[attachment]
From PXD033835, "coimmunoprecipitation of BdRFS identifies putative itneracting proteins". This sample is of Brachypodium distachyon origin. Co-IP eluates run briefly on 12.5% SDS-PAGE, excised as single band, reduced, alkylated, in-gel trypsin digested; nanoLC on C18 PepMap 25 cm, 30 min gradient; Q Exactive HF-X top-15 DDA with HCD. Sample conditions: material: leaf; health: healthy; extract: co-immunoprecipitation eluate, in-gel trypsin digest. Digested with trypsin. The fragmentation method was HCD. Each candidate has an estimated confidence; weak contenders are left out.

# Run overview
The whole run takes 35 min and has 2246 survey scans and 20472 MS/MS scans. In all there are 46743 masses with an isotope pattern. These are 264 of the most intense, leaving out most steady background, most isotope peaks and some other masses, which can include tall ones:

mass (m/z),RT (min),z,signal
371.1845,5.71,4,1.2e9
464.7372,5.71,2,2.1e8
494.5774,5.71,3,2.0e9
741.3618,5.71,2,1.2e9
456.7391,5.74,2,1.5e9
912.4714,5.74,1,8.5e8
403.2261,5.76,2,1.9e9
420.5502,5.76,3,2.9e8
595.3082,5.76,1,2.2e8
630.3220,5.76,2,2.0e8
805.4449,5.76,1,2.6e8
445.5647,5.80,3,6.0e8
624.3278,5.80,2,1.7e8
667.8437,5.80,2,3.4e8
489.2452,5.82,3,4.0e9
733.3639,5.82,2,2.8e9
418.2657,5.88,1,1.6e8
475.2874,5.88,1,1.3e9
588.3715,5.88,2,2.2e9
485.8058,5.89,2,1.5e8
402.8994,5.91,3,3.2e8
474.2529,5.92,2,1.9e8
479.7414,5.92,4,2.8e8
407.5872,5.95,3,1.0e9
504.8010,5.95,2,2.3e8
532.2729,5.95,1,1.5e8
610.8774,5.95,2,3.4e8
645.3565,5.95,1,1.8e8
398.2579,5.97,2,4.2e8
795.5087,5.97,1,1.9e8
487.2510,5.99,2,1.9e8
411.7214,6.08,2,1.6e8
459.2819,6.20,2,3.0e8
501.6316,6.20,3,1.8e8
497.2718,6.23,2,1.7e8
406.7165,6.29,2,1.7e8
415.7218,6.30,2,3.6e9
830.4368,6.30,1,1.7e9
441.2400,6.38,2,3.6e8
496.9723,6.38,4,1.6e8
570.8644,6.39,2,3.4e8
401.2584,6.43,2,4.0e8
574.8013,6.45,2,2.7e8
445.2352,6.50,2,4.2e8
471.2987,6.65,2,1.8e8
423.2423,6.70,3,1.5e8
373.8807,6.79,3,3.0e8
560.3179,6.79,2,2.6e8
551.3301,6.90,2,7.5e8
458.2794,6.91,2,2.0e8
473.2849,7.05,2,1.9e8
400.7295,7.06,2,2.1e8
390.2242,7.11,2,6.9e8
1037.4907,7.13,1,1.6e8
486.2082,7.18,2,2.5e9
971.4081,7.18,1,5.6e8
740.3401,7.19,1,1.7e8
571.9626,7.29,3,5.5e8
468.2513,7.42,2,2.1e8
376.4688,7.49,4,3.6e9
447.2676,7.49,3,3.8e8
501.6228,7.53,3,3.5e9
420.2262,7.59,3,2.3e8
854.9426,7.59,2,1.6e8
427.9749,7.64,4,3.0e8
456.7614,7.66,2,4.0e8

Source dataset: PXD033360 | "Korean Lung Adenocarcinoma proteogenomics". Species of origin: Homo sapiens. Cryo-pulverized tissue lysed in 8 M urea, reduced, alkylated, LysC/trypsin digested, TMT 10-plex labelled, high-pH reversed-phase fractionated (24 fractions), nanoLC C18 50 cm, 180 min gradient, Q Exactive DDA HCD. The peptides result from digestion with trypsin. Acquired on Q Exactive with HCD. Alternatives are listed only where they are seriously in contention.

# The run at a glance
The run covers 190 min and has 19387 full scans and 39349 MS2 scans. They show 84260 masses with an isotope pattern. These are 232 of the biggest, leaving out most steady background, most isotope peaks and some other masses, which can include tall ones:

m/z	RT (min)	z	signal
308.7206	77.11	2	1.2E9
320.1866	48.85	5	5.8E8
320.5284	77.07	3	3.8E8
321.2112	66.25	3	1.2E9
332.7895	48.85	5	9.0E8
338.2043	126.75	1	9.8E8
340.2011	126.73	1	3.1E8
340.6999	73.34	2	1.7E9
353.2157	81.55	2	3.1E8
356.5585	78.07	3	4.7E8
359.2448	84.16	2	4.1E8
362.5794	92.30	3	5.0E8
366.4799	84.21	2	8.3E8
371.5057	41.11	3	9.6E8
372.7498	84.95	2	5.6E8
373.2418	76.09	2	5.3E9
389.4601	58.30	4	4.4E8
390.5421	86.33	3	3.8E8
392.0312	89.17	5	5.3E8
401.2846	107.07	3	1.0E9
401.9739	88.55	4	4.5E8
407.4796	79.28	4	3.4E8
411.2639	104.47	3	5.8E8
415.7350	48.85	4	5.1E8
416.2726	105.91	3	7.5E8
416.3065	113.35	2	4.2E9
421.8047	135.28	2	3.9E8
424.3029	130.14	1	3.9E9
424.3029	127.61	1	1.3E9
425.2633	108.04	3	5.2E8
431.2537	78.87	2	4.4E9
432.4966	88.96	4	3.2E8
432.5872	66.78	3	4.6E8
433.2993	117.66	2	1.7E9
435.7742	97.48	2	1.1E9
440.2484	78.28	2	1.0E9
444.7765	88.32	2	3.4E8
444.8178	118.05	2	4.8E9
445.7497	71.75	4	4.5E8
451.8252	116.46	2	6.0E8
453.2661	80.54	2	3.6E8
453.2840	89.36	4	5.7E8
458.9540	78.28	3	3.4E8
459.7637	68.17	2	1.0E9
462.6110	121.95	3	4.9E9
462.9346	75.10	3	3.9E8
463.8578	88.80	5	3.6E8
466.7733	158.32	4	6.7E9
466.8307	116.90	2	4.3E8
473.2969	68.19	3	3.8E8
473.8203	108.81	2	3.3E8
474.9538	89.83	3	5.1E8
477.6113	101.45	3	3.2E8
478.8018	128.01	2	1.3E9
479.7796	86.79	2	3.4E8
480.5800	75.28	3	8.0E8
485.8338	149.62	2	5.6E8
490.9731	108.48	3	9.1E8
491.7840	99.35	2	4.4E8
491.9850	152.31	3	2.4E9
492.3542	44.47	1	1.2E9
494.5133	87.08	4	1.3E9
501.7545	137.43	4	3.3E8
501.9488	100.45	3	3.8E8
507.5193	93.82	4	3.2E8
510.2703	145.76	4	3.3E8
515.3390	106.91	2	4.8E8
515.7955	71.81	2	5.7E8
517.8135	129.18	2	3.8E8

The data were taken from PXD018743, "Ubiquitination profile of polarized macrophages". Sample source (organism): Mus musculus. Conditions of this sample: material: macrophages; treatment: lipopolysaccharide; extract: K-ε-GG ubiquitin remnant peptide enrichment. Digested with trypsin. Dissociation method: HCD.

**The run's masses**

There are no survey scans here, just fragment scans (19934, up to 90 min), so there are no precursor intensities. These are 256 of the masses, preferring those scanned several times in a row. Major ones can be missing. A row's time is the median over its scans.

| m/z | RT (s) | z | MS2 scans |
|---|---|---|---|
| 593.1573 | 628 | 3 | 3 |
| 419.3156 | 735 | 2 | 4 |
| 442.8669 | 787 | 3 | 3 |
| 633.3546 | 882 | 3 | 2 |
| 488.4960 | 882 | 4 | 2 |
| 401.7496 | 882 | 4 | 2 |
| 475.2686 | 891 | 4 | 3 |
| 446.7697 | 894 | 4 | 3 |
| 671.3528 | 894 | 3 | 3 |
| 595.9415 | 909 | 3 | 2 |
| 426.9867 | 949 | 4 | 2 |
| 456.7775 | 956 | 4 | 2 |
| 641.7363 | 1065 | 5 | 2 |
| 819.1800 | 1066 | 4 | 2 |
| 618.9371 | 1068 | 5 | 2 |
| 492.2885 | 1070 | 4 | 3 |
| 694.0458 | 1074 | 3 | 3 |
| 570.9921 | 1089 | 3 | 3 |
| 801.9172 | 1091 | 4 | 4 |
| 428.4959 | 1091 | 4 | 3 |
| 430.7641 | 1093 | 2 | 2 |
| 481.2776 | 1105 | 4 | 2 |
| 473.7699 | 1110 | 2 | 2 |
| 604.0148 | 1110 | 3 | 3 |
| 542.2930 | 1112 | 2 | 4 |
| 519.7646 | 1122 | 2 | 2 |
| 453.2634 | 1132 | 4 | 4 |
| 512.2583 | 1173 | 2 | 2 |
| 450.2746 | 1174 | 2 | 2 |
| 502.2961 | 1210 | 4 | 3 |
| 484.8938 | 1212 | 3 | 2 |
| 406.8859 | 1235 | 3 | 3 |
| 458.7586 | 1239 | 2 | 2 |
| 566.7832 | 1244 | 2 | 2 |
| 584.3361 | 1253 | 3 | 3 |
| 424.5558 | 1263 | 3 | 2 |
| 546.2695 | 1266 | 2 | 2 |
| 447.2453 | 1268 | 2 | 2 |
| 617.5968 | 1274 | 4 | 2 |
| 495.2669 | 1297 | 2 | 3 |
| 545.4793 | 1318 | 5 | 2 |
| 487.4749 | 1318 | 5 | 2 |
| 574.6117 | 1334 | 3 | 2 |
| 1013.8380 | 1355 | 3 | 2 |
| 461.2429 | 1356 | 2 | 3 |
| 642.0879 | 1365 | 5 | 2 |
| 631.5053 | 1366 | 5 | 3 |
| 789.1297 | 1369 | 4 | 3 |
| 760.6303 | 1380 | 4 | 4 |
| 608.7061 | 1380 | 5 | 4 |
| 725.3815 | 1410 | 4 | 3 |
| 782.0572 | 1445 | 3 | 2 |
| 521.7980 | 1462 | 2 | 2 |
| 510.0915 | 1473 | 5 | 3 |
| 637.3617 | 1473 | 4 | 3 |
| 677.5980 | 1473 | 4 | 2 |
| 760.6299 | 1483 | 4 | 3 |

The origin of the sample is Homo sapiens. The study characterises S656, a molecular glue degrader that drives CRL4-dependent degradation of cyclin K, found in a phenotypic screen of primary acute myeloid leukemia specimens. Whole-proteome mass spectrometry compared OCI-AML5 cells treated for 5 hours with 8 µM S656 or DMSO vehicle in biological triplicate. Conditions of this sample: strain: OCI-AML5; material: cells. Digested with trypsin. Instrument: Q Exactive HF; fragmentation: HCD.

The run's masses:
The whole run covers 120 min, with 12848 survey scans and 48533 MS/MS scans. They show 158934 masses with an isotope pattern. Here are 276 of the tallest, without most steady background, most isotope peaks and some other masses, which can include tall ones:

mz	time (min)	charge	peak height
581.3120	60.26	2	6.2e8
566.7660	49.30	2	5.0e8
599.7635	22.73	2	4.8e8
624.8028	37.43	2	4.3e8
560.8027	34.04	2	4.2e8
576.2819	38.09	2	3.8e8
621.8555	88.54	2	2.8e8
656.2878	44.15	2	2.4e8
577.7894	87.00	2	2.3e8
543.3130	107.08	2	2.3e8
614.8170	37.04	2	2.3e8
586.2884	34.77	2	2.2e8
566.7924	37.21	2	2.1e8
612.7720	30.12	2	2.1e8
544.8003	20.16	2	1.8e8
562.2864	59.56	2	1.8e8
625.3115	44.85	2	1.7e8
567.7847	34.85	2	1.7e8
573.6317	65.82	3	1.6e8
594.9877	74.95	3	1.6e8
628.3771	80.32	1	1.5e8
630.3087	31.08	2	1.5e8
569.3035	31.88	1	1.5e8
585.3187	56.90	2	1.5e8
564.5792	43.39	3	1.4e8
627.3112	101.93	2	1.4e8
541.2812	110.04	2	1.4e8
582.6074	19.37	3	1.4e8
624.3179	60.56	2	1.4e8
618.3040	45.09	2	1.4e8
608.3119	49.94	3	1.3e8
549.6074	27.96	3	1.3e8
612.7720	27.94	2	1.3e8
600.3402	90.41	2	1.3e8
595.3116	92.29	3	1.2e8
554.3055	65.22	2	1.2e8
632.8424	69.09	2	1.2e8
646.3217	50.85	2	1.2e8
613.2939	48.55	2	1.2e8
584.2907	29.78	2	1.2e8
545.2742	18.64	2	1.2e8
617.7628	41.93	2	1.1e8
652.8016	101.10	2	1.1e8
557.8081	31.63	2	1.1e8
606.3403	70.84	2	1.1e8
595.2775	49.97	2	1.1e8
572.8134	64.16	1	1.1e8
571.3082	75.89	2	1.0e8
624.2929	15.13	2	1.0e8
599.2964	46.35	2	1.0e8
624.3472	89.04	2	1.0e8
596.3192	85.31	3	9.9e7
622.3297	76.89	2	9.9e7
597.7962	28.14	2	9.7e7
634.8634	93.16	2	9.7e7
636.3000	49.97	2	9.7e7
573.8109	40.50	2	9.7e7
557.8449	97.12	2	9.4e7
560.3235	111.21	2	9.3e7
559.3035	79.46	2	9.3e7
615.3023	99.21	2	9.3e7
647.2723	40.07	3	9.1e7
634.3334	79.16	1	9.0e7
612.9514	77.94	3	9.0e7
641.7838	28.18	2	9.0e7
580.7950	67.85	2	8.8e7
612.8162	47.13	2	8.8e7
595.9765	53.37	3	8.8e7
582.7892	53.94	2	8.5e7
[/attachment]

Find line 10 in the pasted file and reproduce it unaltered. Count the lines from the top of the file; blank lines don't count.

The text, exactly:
912.4714,5.74,1,8.5e8